Solo car journeys more harmful to the environment than flying: report

"Whether a train, plane or car is almost empty or 80% full makes a big difference to the result. This factor alone can make a mode of transport the best or the worst choice for the environment," the report states. [Free-Photos/Pixabay]

A solitary trip in a petrol or diesel-powered car may release more emissions per passenger than an intra-EU flight, a new EU study into the environmental impact of transport modes has found.

“The emission impacts of aviation are invariably higher on a passenger-kilometre basis” than rail, found the report, produced by the European Environment Agency (EEA), an EU body.

“However, flying is not necessarily the most harmful choice. This role is often taken by the conventional car, if single occupancy is assumed,” it adds.

While vehicles with a single occupant were found to be the most polluting transport mode over 500km, the same car journey with multiple passengers dropped per person emissions below that of air travel.

Indeed, occupancy levels was the “single most important” factor when judging environmental harm.

“Whether a train, plane or car is almost empty or 80% full makes a big difference to the result. This factor alone can make a mode of transport the best or the worst choice for the environment,” the report states.

The EEA produced the study to help decision-makers enact transport policies that contribute to meeting European Green Deal targets.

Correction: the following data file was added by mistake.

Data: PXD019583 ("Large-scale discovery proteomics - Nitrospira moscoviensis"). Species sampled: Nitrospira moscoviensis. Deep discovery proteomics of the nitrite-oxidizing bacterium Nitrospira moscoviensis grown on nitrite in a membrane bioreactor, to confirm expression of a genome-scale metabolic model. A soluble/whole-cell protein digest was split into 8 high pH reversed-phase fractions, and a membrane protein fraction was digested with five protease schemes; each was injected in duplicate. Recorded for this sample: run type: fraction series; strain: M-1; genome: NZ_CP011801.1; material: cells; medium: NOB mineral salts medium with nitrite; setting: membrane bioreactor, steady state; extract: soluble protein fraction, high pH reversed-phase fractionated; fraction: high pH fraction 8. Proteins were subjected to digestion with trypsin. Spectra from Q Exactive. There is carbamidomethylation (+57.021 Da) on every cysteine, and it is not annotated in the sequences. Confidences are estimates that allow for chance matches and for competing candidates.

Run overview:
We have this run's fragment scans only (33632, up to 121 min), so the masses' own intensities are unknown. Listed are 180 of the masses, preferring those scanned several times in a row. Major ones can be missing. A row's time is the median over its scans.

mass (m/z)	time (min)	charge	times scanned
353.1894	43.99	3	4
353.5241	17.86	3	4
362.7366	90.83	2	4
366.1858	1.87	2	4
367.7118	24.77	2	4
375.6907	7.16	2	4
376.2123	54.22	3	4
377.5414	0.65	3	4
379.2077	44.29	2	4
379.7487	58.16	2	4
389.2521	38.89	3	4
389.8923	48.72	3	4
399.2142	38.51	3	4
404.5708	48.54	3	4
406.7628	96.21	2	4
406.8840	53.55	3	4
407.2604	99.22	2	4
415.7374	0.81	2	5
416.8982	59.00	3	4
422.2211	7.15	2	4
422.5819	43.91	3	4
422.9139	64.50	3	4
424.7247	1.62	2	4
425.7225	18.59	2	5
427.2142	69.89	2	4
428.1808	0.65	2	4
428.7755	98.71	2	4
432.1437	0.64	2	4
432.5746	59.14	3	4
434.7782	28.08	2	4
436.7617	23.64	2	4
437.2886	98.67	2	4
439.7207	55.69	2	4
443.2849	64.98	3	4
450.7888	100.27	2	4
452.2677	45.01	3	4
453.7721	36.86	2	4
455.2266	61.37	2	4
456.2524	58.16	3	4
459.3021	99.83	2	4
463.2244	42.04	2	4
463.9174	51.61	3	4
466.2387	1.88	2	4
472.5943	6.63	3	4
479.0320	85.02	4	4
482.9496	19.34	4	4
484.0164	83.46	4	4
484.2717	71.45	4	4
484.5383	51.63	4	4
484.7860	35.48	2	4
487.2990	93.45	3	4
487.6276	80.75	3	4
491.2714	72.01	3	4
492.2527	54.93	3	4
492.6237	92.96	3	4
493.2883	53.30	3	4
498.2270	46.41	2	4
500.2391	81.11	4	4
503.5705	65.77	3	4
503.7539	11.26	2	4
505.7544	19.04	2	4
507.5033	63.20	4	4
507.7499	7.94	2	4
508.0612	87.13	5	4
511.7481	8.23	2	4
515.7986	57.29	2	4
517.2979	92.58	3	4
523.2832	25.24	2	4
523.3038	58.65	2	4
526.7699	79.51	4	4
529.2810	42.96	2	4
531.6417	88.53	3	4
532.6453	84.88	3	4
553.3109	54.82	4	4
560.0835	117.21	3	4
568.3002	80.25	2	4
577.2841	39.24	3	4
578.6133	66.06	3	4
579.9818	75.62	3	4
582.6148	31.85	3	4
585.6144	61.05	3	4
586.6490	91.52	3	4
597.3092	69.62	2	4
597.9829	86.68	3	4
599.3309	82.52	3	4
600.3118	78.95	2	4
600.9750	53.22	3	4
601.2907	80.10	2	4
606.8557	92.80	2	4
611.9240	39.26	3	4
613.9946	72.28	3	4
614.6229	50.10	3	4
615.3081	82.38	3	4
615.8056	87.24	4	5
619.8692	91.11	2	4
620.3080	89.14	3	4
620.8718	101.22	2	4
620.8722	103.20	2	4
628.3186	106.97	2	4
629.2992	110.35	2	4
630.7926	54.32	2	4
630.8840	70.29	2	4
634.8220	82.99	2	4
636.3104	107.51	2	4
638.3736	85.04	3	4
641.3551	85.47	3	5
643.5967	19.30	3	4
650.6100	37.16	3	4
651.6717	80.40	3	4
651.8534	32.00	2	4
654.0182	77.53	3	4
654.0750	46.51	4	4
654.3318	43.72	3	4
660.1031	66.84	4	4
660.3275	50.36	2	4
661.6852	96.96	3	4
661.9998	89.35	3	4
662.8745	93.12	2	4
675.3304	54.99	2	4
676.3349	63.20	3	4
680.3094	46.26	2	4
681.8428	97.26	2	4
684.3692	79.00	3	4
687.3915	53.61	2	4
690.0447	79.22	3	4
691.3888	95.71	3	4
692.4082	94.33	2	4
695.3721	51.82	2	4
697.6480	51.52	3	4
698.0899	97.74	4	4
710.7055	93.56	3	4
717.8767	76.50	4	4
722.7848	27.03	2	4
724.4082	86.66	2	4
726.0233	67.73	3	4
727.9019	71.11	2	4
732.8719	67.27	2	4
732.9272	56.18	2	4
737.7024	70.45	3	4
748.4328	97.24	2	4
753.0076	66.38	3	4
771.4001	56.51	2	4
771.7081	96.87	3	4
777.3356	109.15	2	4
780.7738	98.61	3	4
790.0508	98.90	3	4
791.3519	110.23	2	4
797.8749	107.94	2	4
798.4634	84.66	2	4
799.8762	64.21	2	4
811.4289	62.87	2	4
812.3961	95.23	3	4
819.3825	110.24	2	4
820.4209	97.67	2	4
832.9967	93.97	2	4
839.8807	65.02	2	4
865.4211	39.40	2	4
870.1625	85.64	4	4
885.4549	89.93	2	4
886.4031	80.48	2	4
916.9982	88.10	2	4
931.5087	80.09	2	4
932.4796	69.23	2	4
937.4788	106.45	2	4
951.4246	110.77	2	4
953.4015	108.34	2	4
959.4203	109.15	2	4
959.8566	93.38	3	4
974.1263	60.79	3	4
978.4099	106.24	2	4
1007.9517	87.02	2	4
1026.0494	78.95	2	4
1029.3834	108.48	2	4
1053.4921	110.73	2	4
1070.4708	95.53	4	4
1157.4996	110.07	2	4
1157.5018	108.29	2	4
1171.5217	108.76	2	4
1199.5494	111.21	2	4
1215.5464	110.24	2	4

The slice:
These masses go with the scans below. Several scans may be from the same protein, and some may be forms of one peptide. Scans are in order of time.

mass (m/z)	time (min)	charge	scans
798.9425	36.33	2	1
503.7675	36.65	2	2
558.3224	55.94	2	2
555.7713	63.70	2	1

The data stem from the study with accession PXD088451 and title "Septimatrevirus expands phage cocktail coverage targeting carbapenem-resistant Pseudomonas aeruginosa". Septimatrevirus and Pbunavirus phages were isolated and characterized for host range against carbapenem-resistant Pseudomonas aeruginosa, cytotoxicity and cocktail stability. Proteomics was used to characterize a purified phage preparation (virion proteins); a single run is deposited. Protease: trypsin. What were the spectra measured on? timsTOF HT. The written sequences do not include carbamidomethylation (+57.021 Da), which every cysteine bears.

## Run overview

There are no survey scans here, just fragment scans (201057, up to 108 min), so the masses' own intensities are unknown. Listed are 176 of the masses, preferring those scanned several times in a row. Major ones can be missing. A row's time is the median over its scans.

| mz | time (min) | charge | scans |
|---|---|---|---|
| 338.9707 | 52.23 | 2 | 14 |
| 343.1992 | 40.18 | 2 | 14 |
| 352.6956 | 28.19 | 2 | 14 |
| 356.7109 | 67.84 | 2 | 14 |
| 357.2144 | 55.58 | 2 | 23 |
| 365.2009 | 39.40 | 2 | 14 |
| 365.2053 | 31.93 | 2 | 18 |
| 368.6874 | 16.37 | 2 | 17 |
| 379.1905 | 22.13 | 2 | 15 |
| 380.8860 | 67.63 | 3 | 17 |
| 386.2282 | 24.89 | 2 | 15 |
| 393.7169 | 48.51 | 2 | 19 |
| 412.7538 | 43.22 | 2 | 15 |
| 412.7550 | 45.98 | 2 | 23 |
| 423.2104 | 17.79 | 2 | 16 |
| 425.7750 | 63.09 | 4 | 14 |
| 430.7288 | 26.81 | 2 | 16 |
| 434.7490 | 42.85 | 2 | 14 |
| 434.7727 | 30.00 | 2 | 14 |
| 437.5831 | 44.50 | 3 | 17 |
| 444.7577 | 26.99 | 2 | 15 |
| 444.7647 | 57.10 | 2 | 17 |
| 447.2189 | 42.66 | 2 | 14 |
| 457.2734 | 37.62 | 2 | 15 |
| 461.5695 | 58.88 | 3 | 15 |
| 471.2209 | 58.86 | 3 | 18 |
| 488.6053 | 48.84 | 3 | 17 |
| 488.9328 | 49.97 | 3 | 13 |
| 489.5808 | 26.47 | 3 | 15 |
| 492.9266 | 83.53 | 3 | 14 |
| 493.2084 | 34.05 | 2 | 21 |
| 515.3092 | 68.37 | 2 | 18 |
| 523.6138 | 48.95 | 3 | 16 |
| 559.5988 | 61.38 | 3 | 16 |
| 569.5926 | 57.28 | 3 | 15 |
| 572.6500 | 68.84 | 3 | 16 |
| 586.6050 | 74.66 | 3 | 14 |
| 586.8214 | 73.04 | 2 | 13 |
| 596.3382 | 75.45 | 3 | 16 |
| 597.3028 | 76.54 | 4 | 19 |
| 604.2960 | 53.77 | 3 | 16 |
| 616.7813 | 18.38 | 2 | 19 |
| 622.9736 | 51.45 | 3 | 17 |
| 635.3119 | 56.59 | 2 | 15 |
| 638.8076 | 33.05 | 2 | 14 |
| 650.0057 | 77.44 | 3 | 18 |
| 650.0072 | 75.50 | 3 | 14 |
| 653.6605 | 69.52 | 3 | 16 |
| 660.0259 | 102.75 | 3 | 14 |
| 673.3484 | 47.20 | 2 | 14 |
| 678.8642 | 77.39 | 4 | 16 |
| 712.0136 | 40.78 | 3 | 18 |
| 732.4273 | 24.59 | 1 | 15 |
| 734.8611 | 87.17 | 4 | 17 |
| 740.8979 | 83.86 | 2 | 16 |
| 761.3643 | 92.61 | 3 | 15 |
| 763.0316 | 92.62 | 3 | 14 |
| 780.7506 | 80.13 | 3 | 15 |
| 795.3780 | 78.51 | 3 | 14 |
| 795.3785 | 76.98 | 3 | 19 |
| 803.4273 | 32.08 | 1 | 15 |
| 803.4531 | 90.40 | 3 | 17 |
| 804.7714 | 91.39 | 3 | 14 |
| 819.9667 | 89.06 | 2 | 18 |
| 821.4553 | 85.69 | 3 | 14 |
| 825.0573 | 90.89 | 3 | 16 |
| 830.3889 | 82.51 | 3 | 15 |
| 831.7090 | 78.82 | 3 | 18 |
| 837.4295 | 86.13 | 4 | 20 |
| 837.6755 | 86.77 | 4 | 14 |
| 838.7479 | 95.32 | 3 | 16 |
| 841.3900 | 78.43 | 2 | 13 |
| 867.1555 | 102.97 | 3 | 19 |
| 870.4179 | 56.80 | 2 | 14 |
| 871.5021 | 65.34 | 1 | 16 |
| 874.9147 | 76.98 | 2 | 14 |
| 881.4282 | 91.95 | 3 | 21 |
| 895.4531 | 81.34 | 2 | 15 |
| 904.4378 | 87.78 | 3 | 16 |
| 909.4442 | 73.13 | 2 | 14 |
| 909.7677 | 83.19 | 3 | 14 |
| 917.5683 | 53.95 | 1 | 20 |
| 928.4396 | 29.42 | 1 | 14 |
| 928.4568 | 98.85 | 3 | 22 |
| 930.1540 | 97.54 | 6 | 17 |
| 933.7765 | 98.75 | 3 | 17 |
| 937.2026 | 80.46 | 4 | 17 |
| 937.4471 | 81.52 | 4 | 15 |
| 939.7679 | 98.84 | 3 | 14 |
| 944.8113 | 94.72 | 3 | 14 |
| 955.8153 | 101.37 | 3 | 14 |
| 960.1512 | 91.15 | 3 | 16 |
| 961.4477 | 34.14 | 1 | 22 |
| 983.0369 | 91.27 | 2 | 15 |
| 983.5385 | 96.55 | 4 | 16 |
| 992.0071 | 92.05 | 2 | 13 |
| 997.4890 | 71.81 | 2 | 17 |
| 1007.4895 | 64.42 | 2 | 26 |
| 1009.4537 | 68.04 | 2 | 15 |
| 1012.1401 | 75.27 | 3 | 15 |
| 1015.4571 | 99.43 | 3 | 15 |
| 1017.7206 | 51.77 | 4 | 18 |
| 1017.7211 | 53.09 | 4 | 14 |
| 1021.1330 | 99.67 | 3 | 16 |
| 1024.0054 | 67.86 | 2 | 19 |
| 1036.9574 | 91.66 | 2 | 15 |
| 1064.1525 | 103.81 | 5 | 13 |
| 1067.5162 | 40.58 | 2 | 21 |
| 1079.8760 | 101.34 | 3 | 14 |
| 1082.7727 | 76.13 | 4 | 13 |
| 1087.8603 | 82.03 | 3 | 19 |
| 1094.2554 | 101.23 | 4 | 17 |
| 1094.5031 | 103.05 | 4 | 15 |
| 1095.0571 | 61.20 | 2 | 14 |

Train travel was declared the most environmentally friendly transport mode aside from ‘soft’ mobility options such as walking and cycling.

The report concludes that shifting passengers from air to rail travel will play “a key role” in meeting the EU’s goal of reducing transport emissions by 90% compared to 1990 levels.

Already there is an increased awareness of the “environmental and climate problems caused by air transport,” leading Europeans to reconsider their travel decisions, according to the authors.

The COVID-19 pandemic has seen travel rates fall drastically, but prior to the outbreak the demand for passenger transport was increasing across Europe.

At present, transport accounts for a quarter of all emissions within the EU. Road transport is responsible for 72% of the sector’s emissions, while marine transport and aviation represent 14% and 13% of emissions, respectively.

Rail’s share is only 0.4%, the scant emissions produced by diesel-powered trains.

Not all findings were positive for rail, however, with the report showing that long-distance high-speed rail produces noise pollution comparable to, or higher than air travel.

[Edited by Frédéric Simon]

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